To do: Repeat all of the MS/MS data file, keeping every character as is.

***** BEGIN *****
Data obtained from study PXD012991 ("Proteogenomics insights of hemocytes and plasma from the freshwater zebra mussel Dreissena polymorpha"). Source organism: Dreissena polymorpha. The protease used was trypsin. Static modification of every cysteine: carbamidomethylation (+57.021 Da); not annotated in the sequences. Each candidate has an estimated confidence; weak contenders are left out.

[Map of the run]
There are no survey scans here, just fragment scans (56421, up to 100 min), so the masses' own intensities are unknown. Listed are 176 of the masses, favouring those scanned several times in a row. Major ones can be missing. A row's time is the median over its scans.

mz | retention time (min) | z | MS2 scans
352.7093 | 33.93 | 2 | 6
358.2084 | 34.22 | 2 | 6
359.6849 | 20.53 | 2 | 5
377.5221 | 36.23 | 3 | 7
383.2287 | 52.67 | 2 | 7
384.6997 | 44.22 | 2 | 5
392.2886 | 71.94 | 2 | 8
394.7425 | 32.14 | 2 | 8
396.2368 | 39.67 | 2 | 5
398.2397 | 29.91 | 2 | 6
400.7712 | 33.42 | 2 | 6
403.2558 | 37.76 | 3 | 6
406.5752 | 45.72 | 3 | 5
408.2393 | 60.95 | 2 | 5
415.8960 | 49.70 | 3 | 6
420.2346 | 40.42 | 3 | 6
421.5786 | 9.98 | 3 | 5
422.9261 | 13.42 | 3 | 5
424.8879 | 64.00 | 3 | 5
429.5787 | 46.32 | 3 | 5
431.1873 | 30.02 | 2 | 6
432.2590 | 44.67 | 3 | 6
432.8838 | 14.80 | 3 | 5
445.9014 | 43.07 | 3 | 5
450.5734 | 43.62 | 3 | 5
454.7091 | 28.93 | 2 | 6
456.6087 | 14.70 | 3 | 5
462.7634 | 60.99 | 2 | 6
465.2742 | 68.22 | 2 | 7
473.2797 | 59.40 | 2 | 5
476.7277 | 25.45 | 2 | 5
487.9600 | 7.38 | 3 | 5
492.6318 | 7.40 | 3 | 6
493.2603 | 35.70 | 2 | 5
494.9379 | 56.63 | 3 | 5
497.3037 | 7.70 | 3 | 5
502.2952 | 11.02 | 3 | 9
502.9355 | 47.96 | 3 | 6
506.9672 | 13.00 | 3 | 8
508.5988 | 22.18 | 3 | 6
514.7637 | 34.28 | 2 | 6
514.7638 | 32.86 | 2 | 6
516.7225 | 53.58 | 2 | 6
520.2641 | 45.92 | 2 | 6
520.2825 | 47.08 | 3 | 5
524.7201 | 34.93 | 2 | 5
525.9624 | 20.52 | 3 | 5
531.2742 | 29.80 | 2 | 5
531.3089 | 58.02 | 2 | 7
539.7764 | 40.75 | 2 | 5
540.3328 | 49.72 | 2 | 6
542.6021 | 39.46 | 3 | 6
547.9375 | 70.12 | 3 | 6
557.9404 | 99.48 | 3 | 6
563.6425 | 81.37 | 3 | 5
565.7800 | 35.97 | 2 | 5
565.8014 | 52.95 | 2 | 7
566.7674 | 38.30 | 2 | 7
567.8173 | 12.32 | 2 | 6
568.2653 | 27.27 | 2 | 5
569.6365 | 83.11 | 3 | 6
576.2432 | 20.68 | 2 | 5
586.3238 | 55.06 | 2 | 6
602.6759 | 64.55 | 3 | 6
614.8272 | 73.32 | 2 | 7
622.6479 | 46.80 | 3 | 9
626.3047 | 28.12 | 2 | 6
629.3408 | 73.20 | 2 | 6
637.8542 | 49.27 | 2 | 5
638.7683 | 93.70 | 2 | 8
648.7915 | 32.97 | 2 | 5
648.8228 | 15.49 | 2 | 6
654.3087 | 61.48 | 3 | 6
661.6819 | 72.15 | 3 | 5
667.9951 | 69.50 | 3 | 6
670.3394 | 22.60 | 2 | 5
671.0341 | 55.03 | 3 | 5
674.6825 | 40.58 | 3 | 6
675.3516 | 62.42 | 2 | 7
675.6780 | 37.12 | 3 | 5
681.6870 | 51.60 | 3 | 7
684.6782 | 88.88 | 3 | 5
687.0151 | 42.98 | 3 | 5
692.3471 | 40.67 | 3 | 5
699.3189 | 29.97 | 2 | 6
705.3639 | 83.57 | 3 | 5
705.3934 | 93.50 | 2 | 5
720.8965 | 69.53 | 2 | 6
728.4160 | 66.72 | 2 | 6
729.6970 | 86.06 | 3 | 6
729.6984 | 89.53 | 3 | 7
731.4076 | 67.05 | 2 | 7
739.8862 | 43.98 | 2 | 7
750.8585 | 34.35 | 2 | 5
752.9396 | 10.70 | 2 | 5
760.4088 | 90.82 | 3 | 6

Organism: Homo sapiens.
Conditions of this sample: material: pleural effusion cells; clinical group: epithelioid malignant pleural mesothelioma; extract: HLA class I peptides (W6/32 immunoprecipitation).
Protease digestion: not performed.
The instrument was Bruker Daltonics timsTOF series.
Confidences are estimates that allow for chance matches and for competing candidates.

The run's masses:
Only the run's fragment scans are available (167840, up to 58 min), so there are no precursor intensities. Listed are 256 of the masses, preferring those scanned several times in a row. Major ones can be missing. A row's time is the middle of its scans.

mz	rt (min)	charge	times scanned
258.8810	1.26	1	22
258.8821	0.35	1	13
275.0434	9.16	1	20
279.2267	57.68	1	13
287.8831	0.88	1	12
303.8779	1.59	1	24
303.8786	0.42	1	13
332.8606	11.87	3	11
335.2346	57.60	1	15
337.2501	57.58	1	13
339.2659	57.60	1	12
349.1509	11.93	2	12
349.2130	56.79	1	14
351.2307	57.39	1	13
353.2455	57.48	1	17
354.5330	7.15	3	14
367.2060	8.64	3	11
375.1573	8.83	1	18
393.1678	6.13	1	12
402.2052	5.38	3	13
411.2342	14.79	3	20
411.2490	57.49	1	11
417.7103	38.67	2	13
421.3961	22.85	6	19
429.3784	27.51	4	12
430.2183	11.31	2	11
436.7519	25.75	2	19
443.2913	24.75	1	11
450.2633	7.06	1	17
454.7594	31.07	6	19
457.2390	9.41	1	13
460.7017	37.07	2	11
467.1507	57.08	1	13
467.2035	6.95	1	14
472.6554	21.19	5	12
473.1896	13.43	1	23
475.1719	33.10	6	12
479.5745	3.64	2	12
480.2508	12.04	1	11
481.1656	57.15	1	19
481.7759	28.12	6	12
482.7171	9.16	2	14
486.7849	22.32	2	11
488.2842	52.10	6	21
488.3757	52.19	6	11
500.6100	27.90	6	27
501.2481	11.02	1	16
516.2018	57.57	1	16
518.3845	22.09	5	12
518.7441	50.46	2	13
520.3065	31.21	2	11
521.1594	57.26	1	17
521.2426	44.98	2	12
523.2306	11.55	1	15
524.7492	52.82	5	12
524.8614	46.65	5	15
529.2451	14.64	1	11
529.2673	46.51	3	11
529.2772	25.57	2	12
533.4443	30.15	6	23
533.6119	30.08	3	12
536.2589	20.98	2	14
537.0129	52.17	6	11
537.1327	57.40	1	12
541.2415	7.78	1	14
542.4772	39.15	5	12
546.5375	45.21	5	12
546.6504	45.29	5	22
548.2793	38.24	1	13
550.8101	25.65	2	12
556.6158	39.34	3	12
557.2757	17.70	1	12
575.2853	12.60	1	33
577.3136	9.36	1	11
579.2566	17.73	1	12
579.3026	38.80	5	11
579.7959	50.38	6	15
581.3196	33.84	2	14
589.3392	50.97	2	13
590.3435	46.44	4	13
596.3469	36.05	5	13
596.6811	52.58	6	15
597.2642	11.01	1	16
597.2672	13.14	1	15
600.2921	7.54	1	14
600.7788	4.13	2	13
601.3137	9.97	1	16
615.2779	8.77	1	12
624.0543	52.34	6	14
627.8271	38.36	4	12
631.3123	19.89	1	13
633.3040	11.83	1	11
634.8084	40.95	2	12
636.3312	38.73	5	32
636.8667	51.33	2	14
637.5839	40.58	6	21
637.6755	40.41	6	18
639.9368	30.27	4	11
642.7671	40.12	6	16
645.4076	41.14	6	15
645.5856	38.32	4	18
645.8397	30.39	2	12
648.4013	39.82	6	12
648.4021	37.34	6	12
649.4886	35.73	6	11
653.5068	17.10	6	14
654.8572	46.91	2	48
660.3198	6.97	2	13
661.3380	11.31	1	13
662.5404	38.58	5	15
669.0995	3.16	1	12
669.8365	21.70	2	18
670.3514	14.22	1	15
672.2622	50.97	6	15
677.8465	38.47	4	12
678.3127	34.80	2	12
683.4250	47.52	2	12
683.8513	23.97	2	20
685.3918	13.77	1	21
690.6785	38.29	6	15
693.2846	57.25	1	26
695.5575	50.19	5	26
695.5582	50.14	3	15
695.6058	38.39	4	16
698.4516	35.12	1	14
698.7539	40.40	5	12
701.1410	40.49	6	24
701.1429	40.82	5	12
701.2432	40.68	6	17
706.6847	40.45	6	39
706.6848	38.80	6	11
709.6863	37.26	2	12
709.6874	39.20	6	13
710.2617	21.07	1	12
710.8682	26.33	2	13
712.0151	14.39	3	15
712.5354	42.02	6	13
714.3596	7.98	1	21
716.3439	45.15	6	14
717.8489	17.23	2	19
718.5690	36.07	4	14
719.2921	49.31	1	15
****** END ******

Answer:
Data obtained from study PXD012991 ("Proteogenomics insights of hemocytes and plasma from the freshwater zebra mussel Dreissena polymorpha"). Source organism: Dreissena polymorpha. The protease used was trypsin. Static modification of every cysteine: carbamidomethylation (+57.021 Da); not annotated in the sequences. Each candidate has an estimated confidence; weak contenders are left out.

[Map of the run]
There are no survey scans here, just fragment scans (56421, up to 100 min), so the masses' own intensities are unknown. Listed are 176 of the masses, favouring those scanned several times in a row. Major ones can be missing. A row's time is the median over its scans.

mz | retention time (min) | z | MS2 scans
352.7093 | 33.93 | 2 | 6
358.2084 | 34.22 | 2 | 6
359.6849 | 20.53 | 2 | 5
377.5221 | 36.23 | 3 | 7
383.2287 | 52.67 | 2 | 7
384.6997 | 44.22 | 2 | 5
392.2886 | 71.94 | 2 | 8
394.7425 | 32.14 | 2 | 8
396.2368 | 39.67 | 2 | 5
398.2397 | 29.91 | 2 | 6
400.7712 | 33.42 | 2 | 6
403.2558 | 37.76 | 3 | 6
406.5752 | 45.72 | 3 | 5
408.2393 | 60.95 | 2 | 5
415.8960 | 49.70 | 3 | 6
420.2346 | 40.42 | 3 | 6
421.5786 | 9.98 | 3 | 5
422.9261 | 13.42 | 3 | 5
424.8879 | 64.00 | 3 | 5
429.5787 | 46.32 | 3 | 5
431.1873 | 30.02 | 2 | 6
432.2590 | 44.67 | 3 | 6
432.8838 | 14.80 | 3 | 5
445.9014 | 43.07 | 3 | 5
450.5734 | 43.62 | 3 | 5
454.7091 | 28.93 | 2 | 6
456.6087 | 14.70 | 3 | 5
462.7634 | 60.99 | 2 | 6
465.2742 | 68.22 | 2 | 7
473.2797 | 59.40 | 2 | 5
476.7277 | 25.45 | 2 | 5
487.9600 | 7.38 | 3 | 5
492.6318 | 7.40 | 3 | 6
493.2603 | 35.70 | 2 | 5
494.9379 | 56.63 | 3 | 5
497.3037 | 7.70 | 3 | 5
502.2952 | 11.02 | 3 | 9
502.9355 | 47.96 | 3 | 6
506.9672 | 13.00 | 3 | 8
508.5988 | 22.18 | 3 | 6
514.7637 | 34.28 | 2 | 6
514.7638 | 32.86 | 2 | 6
516.7225 | 53.58 | 2 | 6
520.2641 | 45.92 | 2 | 6
520.2825 | 47.08 | 3 | 5
524.7201 | 34.93 | 2 | 5
525.9624 | 20.52 | 3 | 5
531.2742 | 29.80 | 2 | 5
531.3089 | 58.02 | 2 | 7
539.7764 | 40.75 | 2 | 5
540.3328 | 49.72 | 2 | 6
542.6021 | 39.46 | 3 | 6
547.9375 | 70.12 | 3 | 6
557.9404 | 99.48 | 3 | 6
563.6425 | 81.37 | 3 | 5
565.7800 | 35.97 | 2 | 5
565.8014 | 52.95 | 2 | 7
566.7674 | 38.30 | 2 | 7
567.8173 | 12.32 | 2 | 6
568.2653 | 27.27 | 2 | 5
569.6365 | 83.11 | 3 | 6
576.2432 | 20.68 | 2 | 5
586.3238 | 55.06 | 2 | 6
602.6759 | 64.55 | 3 | 6
614.8272 | 73.32 | 2 | 7
622.6479 | 46.80 | 3 | 9
626.3047 | 28.12 | 2 | 6
629.3408 | 73.20 | 2 | 6
637.8542 | 49.27 | 2 | 5
638.7683 | 93.70 | 2 | 8
648.7915 | 32.97 | 2 | 5
648.8228 | 15.49 | 2 | 6
654.3087 | 61.48 | 3 | 6
661.6819 | 72.15 | 3 | 5
667.9951 | 69.50 | 3 | 6
670.3394 | 22.60 | 2 | 5
671.0341 | 55.03 | 3 | 5
674.6825 | 40.58 | 3 | 6
675.3516 | 62.42 | 2 | 7
675.6780 | 37.12 | 3 | 5
681.6870 | 51.60 | 3 | 7
684.6782 | 88.88 | 3 | 5
687.0151 | 42.98 | 3 | 5
692.3471 | 40.67 | 3 | 5
699.3189 | 29.97 | 2 | 6
705.3639 | 83.57 | 3 | 5
705.3934 | 93.50 | 2 | 5
720.8965 | 69.53 | 2 | 6
728.4160 | 66.72 | 2 | 6
729.6970 | 86.06 | 3 | 6
729.6984 | 89.53 | 3 | 7
731.4076 | 67.05 | 2 | 7
739.8862 | 43.98 | 2 | 7
750.8585 | 34.35 | 2 | 5
752.9396 | 10.70 | 2 | 5
760.4088 | 90.82 | 3 | 6

Organism: Homo sapiens.
Conditions of this sample: material: pleural effusion cells; clinical group: epithelioid malignant pleural mesothelioma; extract: HLA class I peptides (W6/32 immunoprecipitation).
Protease digestion: not performed.
The instrument was Bruker Daltonics timsTOF series.
Confidences are estimates that allow for chance matches and for competing candidates.

The run's masses:
Only the run's fragment scans are available (167840, up to 58 min), so there are no precursor intensities. Listed are 256 of the masses, preferring those scanned several times in a row. Major ones can be missing. A row's time is the middle of its scans.

mz	rt (min)	charge	times scanned
258.8810	1.26	1	22
258.8821	0.35	1	13
275.0434	9.16	1	20
279.2267	57.68	1	13
287.8831	0.88	1	12
303.8779	1.59	1	24
303.8786	0.42	1	13
332.8606	11.87	3	11
335.2346	57.60	1	15
337.2501	57.58	1	13
339.2659	57.60	1	12
349.1509	11.93	2	12
349.2130	56.79	1	14
351.2307	57.39	1	13
353.2455	57.48	1	17
354.5330	7.15	3	14
367.2060	8.64	3	11
375.1573	8.83	1	18
393.1678	6.13	1	12
402.2052	5.38	3	13
411.2342	14.79	3	20
411.2490	57.49	1	11
417.7103	38.67	2	13
421.3961	22.85	6	19
429.3784	27.51	4	12
430.2183	11.31	2	11
436.7519	25.75	2	19
443.2913	24.75	1	11
450.2633	7.06	1	17
454.7594	31.07	6	19
457.2390	9.41	1	13
460.7017	37.07	2	11
467.1507	57.08	1	13
467.2035	6.95	1	14
472.6554	21.19	5	12
473.1896	13.43	1	23
475.1719	33.10	6	12
479.5745	3.64	2	12
480.2508	12.04	1	11
481.1656	57.15	1	19
481.7759	28.12	6	12
482.7171	9.16	2	14
486.7849	22.32	2	11
488.2842	52.10	6	21
488.3757	52.19	6	11
500.6100	27.90	6	27
501.2481	11.02	1	16
516.2018	57.57	1	16
518.3845	22.09	5	12
518.7441	50.46	2	13
520.3065	31.21	2	11
521.1594	57.26	1	17
521.2426	44.98	2	12
523.2306	11.55	1	15
524.7492	52.82	5	12
524.8614	46.65	5	15
529.2451	14.64	1	11
529.2673	46.51	3	11
529.2772	25.57	2	12
533.4443	30.15	6	23
533.6119	30.08	3	12
536.2589	20.98	2	14
537.0129	52.17	6	11
537.1327	57.40	1	12
541.2415	7.78	1	14
542.4772	39.15	5	12
546.5375	45.21	5	12
546.6504	45.29	5	22
548.2793	38.24	1	13
550.8101	25.65	2	12
556.6158	39.34	3	12
557.2757	17.70	1	12
575.2853	12.60	1	33
577.3136	9.36	1	11
579.2566	17.73	1	12
579.3026	38.80	5	11
579.7959	50.38	6	15
581.3196	33.84	2	14
589.3392	50.97	2	13
590.3435	46.44	4	13
596.3469	36.05	5	13
596.6811	52.58	6	15
597.2642	11.01	1	16
597.2672	13.14	1	15
600.2921	7.54	1	14
600.7788	4.13	2	13
601.3137	9.97	1	16
615.2779	8.77	1	12
624.0543	52.34	6	14
627.8271	38.36	4	12
631.3123	19.89	1	13
633.3040	11.83	1	11
634.8084	40.95	2	12
636.3312	38.73	5	32
636.8667	51.33	2	14
637.5839	40.58	6	21
637.6755	40.41	6	18
639.9368	30.27	4	11
642.7671	40.12	6	16
645.4076	41.14	6	15
645.5856	38.32	4	18
645.8397	30.39	2	12
648.4013	39.82	6	12
648.4021	37.34	6	12
649.4886	35.73	6	11
653.5068	17.10	6	14
654.8572	46.91	2	48
660.3198	6.97	2	13
661.3380	11.31	1	13
662.5404	38.58	5	15
669.0995	3.16	1	12
669.8365	21.70	2	18
670.3514	14.22	1	15
672.2622	50.97	6	15
677.8465	38.47	4	12
678.3127	34.80	2	12
683.4250	47.52	2	12
683.8513	23.97	2	20
685.3918	13.77	1	21
690.6785	38.29	6	15
693.2846	57.25	1	26
695.5575	50.19	5	26
695.5582	50.14	3	15
695.6058	38.39	4	16
698.4516	35.12	1	14
698.7539	40.40	5	12
701.1410	40.49	6	24
701.1429	40.82	5	12
701.2432	40.68	6	17
706.6847	40.45	6	39
706.6848	38.80	6	11
709.6863	37.26	2	12
709.6874	39.20	6	13
710.2617	21.07	1	12
710.8682	26.33	2	13
712.0151	14.39	3	15
712.5354	42.02	6	13
714.3596	7.98	1	21
716.3439	45.15	6	14
717.8489	17.23	2	19
718.5690	36.07	4	14
719.2921	49.31	1	15